I touched on this in my writeup of Benetton v Leinster at the weekend so here is a good place to elaborate.  For me it's very important to have a term like this for what is a definite phenomenon in rugby in general but Irish rugby in particular.

What I mean by the term (though it's pretty much self-explanatory) is the tendency of some fans to single out foreign players when the side is playing badly.  But I have to make it clear that especially in today’s highly charged political climate, I do not equate this with being ‘racist’ or anything remotely similar.

In fairness, it seems more like a natural tendency that's linked to things like name recognition.  Take mine for example.  If you didn't know me and were shown headlines of articles on Irish rugby by three different authors, one with my surname Pagano and the other two with Irish names, which would you think was more credible?  I know I'd lean toward the other two.

And in the case of Joe Tomane who has been the most recent target of criticism at Leinster Rugby, he's up against more than his ‘forgein-ness’ when it comes to winning over Irish fans.  It doesn't help his cause that he comes into the squad just as arguably the most popular provincial import Irish rugby has ever known, Isa Nacewa, has just left.

But from my standpoint, there's another factor to consider.  Joe actually hasn't done all that well so far.  He hasn't been poor by a long stretch, but on more than one occasion what seemed like a promising Leinster move has broken down when it came to him.  I just think we need to be able to point this out in a sensible manner like suggesting he needs time to get fully up to speed with Leinster's intricate systems, before effectively ruling him out altogether.

And it's not like every import has been a winner in the past.  Steven Sykes is one that springs to mind, but there have been a few. But what we as fans need to do is try to give all of the boys in blue an equal chance and keep the criticism as constructive as we possibly can.


The Ospreys used to be the dominant force in Welsh regional rugby, yet in recent seasons they have regressed somewhat allowed the Scarlets to assume that mantle.  This season the Swansea-based outfit, thanks in part to some decent acquisitions like Dan Lydiate and George North, are getting back to their best, and I look forward to seeing them play at the RDS at the end of November.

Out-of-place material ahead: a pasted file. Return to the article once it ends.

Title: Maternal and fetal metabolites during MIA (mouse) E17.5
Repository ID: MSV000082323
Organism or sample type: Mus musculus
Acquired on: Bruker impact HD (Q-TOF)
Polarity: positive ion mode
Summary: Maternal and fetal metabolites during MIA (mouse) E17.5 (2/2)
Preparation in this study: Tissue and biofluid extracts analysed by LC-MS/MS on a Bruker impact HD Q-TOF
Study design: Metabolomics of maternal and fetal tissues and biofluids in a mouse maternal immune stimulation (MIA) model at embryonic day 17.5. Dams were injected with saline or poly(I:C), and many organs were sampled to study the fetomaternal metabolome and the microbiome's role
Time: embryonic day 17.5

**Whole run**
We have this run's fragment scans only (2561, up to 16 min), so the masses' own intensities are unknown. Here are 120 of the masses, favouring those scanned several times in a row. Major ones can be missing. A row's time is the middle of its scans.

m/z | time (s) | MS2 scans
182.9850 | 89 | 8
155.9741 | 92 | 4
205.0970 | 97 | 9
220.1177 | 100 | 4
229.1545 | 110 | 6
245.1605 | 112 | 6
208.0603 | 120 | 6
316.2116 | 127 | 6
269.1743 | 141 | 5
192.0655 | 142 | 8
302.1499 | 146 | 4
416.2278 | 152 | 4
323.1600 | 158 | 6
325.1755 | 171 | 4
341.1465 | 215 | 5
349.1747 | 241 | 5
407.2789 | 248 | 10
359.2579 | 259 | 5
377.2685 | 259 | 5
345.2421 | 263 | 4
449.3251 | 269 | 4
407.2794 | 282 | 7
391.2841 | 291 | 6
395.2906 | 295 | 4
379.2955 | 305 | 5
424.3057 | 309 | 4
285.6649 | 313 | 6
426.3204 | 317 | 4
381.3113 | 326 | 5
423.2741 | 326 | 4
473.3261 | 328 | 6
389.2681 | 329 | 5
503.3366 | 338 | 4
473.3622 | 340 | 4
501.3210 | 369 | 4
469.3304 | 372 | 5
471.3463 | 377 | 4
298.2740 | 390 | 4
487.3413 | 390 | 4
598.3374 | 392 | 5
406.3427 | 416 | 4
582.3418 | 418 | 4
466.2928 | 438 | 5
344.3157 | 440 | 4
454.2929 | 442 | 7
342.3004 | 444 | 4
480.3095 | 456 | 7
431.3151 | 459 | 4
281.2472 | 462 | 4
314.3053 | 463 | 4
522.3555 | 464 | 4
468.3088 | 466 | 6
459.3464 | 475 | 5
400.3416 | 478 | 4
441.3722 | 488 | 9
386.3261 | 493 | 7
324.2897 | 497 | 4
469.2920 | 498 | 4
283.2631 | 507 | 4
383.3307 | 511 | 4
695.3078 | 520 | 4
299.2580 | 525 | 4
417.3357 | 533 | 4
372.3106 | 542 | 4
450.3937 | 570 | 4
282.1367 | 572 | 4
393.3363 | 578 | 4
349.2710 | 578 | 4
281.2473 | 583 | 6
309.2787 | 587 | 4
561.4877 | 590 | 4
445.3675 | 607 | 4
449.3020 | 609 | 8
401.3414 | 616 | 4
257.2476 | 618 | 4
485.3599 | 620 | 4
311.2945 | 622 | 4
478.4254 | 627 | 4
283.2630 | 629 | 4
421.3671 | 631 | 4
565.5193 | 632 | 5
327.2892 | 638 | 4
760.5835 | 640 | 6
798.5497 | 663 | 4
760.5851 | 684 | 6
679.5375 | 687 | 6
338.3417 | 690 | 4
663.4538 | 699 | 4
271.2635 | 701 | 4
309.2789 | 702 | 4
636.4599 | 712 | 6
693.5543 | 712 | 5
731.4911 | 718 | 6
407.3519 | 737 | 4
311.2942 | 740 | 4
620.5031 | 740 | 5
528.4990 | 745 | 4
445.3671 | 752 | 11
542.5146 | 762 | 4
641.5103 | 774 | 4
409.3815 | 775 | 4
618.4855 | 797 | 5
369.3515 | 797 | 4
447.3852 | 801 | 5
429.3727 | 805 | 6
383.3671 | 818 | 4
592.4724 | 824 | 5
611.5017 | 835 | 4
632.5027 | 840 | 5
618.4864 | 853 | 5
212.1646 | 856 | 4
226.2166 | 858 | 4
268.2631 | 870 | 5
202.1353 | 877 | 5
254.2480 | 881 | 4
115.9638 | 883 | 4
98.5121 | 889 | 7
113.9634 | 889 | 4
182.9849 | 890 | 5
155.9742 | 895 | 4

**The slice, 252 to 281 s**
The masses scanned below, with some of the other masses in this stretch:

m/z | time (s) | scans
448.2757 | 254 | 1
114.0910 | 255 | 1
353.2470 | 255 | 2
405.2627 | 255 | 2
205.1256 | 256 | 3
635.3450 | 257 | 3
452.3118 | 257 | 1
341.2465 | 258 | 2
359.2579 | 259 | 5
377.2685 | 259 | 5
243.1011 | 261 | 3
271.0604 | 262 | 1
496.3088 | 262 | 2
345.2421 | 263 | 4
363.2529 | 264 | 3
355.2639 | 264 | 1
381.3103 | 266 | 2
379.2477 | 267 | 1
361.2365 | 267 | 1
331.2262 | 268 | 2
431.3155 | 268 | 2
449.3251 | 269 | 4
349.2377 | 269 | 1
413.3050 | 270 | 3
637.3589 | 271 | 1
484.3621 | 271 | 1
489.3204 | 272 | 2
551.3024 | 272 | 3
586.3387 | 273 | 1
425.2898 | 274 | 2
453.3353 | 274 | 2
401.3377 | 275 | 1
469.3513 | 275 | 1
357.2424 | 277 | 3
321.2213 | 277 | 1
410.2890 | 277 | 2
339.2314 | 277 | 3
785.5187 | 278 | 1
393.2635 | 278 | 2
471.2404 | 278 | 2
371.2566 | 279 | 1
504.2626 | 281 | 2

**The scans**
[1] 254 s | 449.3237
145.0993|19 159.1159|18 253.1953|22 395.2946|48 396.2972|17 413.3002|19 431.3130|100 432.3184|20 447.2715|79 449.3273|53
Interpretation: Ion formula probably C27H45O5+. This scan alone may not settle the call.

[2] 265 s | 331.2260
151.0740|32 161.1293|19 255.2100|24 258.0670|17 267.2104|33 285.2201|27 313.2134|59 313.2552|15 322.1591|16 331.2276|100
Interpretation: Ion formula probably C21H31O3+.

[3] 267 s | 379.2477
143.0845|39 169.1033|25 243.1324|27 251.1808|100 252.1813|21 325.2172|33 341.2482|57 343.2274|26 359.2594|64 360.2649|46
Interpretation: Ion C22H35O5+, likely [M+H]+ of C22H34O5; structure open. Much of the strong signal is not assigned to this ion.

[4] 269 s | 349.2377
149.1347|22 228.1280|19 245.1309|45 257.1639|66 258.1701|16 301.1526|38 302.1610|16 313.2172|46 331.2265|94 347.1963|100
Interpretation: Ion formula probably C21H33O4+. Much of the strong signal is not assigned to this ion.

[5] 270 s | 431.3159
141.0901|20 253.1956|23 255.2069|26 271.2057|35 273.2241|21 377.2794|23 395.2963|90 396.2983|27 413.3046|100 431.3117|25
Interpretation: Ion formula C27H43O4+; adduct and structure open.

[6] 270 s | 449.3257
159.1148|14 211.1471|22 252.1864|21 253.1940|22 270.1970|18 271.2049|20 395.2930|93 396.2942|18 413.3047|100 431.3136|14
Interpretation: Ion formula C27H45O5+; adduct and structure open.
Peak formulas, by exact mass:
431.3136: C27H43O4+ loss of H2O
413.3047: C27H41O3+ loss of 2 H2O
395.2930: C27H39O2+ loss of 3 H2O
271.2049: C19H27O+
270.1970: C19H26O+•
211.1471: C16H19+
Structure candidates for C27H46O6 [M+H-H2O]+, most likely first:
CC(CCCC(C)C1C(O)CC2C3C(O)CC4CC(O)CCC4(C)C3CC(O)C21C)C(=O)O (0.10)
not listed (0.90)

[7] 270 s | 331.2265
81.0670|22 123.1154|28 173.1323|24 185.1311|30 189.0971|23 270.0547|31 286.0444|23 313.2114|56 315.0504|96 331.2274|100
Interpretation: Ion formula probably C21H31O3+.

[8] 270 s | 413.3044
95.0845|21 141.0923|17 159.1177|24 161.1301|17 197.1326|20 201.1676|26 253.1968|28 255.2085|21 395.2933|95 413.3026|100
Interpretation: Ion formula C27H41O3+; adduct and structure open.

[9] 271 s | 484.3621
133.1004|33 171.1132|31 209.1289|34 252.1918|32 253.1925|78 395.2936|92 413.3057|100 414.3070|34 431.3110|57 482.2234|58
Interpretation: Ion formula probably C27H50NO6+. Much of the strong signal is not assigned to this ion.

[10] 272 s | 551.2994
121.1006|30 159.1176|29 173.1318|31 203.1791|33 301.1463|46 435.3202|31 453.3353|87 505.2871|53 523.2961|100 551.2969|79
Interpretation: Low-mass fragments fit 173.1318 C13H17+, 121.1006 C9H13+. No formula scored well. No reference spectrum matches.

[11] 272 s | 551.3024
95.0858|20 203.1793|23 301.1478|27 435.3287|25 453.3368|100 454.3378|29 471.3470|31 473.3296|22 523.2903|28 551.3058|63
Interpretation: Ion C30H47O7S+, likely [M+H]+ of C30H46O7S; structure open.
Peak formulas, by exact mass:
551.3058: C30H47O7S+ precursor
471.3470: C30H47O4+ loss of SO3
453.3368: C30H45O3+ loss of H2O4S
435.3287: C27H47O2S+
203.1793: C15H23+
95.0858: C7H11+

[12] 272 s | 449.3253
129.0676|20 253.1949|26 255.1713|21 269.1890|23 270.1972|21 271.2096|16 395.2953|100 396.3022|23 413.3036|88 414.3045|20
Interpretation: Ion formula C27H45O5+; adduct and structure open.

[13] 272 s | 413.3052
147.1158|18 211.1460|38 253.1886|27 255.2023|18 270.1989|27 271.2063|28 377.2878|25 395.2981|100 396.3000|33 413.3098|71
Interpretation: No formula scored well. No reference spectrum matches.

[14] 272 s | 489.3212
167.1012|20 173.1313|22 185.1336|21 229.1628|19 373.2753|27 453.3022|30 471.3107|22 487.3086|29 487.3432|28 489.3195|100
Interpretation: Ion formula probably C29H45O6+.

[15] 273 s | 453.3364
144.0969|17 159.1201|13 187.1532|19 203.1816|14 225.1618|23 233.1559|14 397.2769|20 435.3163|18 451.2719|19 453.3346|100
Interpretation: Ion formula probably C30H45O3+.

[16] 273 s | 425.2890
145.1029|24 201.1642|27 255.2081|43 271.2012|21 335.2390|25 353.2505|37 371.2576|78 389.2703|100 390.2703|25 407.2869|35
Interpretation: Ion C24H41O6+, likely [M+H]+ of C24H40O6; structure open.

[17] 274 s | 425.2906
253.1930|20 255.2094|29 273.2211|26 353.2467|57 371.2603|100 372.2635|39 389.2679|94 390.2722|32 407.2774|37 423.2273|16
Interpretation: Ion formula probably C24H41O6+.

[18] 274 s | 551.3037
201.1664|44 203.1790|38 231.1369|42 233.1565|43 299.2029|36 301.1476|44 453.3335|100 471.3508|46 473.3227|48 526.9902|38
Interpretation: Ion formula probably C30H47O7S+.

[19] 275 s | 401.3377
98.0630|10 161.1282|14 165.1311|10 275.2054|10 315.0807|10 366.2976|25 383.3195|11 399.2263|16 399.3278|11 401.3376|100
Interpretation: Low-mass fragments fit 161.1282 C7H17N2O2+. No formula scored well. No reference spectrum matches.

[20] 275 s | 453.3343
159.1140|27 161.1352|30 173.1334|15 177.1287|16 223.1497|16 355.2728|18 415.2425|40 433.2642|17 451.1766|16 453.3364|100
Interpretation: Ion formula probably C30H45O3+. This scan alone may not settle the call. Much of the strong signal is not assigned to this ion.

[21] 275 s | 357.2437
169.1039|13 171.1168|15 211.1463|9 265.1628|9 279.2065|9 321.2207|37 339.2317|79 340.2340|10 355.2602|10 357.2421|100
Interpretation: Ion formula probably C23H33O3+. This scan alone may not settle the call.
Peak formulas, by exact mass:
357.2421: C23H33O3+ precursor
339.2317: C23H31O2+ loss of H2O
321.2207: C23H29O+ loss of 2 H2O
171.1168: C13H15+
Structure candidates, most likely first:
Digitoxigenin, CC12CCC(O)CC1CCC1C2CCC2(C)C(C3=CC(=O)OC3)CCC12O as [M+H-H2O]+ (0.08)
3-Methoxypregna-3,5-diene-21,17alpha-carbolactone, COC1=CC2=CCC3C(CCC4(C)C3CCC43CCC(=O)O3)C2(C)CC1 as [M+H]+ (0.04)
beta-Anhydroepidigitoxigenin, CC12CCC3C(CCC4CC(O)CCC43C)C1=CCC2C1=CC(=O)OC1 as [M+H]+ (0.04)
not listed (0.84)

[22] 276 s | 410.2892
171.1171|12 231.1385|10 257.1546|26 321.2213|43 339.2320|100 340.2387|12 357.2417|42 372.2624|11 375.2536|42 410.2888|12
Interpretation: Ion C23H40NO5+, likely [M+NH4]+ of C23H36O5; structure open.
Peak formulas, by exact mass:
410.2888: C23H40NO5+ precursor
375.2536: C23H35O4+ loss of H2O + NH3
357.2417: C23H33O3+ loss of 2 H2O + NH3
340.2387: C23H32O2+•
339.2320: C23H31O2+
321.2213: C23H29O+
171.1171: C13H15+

But their current improvement highlights for me something about European rugby that bugs me....ok, alright, just one of the many things.  And let me be clear that I see Ospreys as just one example of this Harpin Point.

The region's poor form last season saw them fail to qualify for the Champions Cup, albeit at the very last hurdle of a playoff in Belfast in May.  But the way we structure things, in some ways they actually get som reward from this failure.

Let's be honest…nobody is really all that pushed about the Challenge Cup.  Sure, winning it brings qualification for the big prize the following year, but it's status is one that has teams more falling into the knockout stages rather than pushing too hard for them.

So with the Ospreys in that lesser tournament, it means they can put more focus on the Pro14.  And for me, this goes against much of what sport is meant to be about.  Why should having a bad record one season effectively make your life easier the next?

I suppose what bugs me most about this is that we're copying a model used in soccer, and both Arsenal and Chelsea are currently enjoying similar seasons to that of the Ospreys.  I don't mind the round ball game, but I certainly don't believe we need to copy them at every turn no matter how much more popular and lucrative it may be.

Were it down to me, domestic and European competitions would be played in blocks at opposite ends of the season, with the former offering immediate qualification for the latter.   I know this is probably never going to happen, but I guess that's what makes my take a 'hot' one?


IMO the mid-half interviews with coaches are a waste of time anyway but surely they shouldn't break away from the actual rugby when they do it? 🙄🏉📺 👎

16 Likes, 1 Comments - HarpinOnRugby (@harpinonrugby) on Instagram: "IMO the mid-half interviews with coaches are a waste of time anyway but surely they shouldn't break..."

The above Instagram post pretty much says it all about how I feel about this phenomenon. I understand that TV networks feel the need to add something different to their coverage, but they also have to realise that often they get something wrong. 

Chatting to a coach while a game is actually in progress seems positively bonkers to me.  Some of the head coaches like Dai Young and Rob Baxter are happy to do it, but I can totally understand why most of them delegate it to their assistants, and even they don't seem to happy. 

The way I see it, the type of fan who would be interested enough to know what a coach is thinking at the midway point of a half is also one who appreciates that the last thing he wants to be doing is taking his eyes off the action because every second could offer some information that he'll want to pass n to his players. 

Wrap it up lads.  I really don't think there will be any petitions to bring it back. 

That's all the Harpin Points for this week. Thanks for sticking with me until the end.  There's a big weekend coming up with both Leinster and Ireland in action so stay tuned!  JLP


Taken by JLP from RDS press box on Nov 16, 2019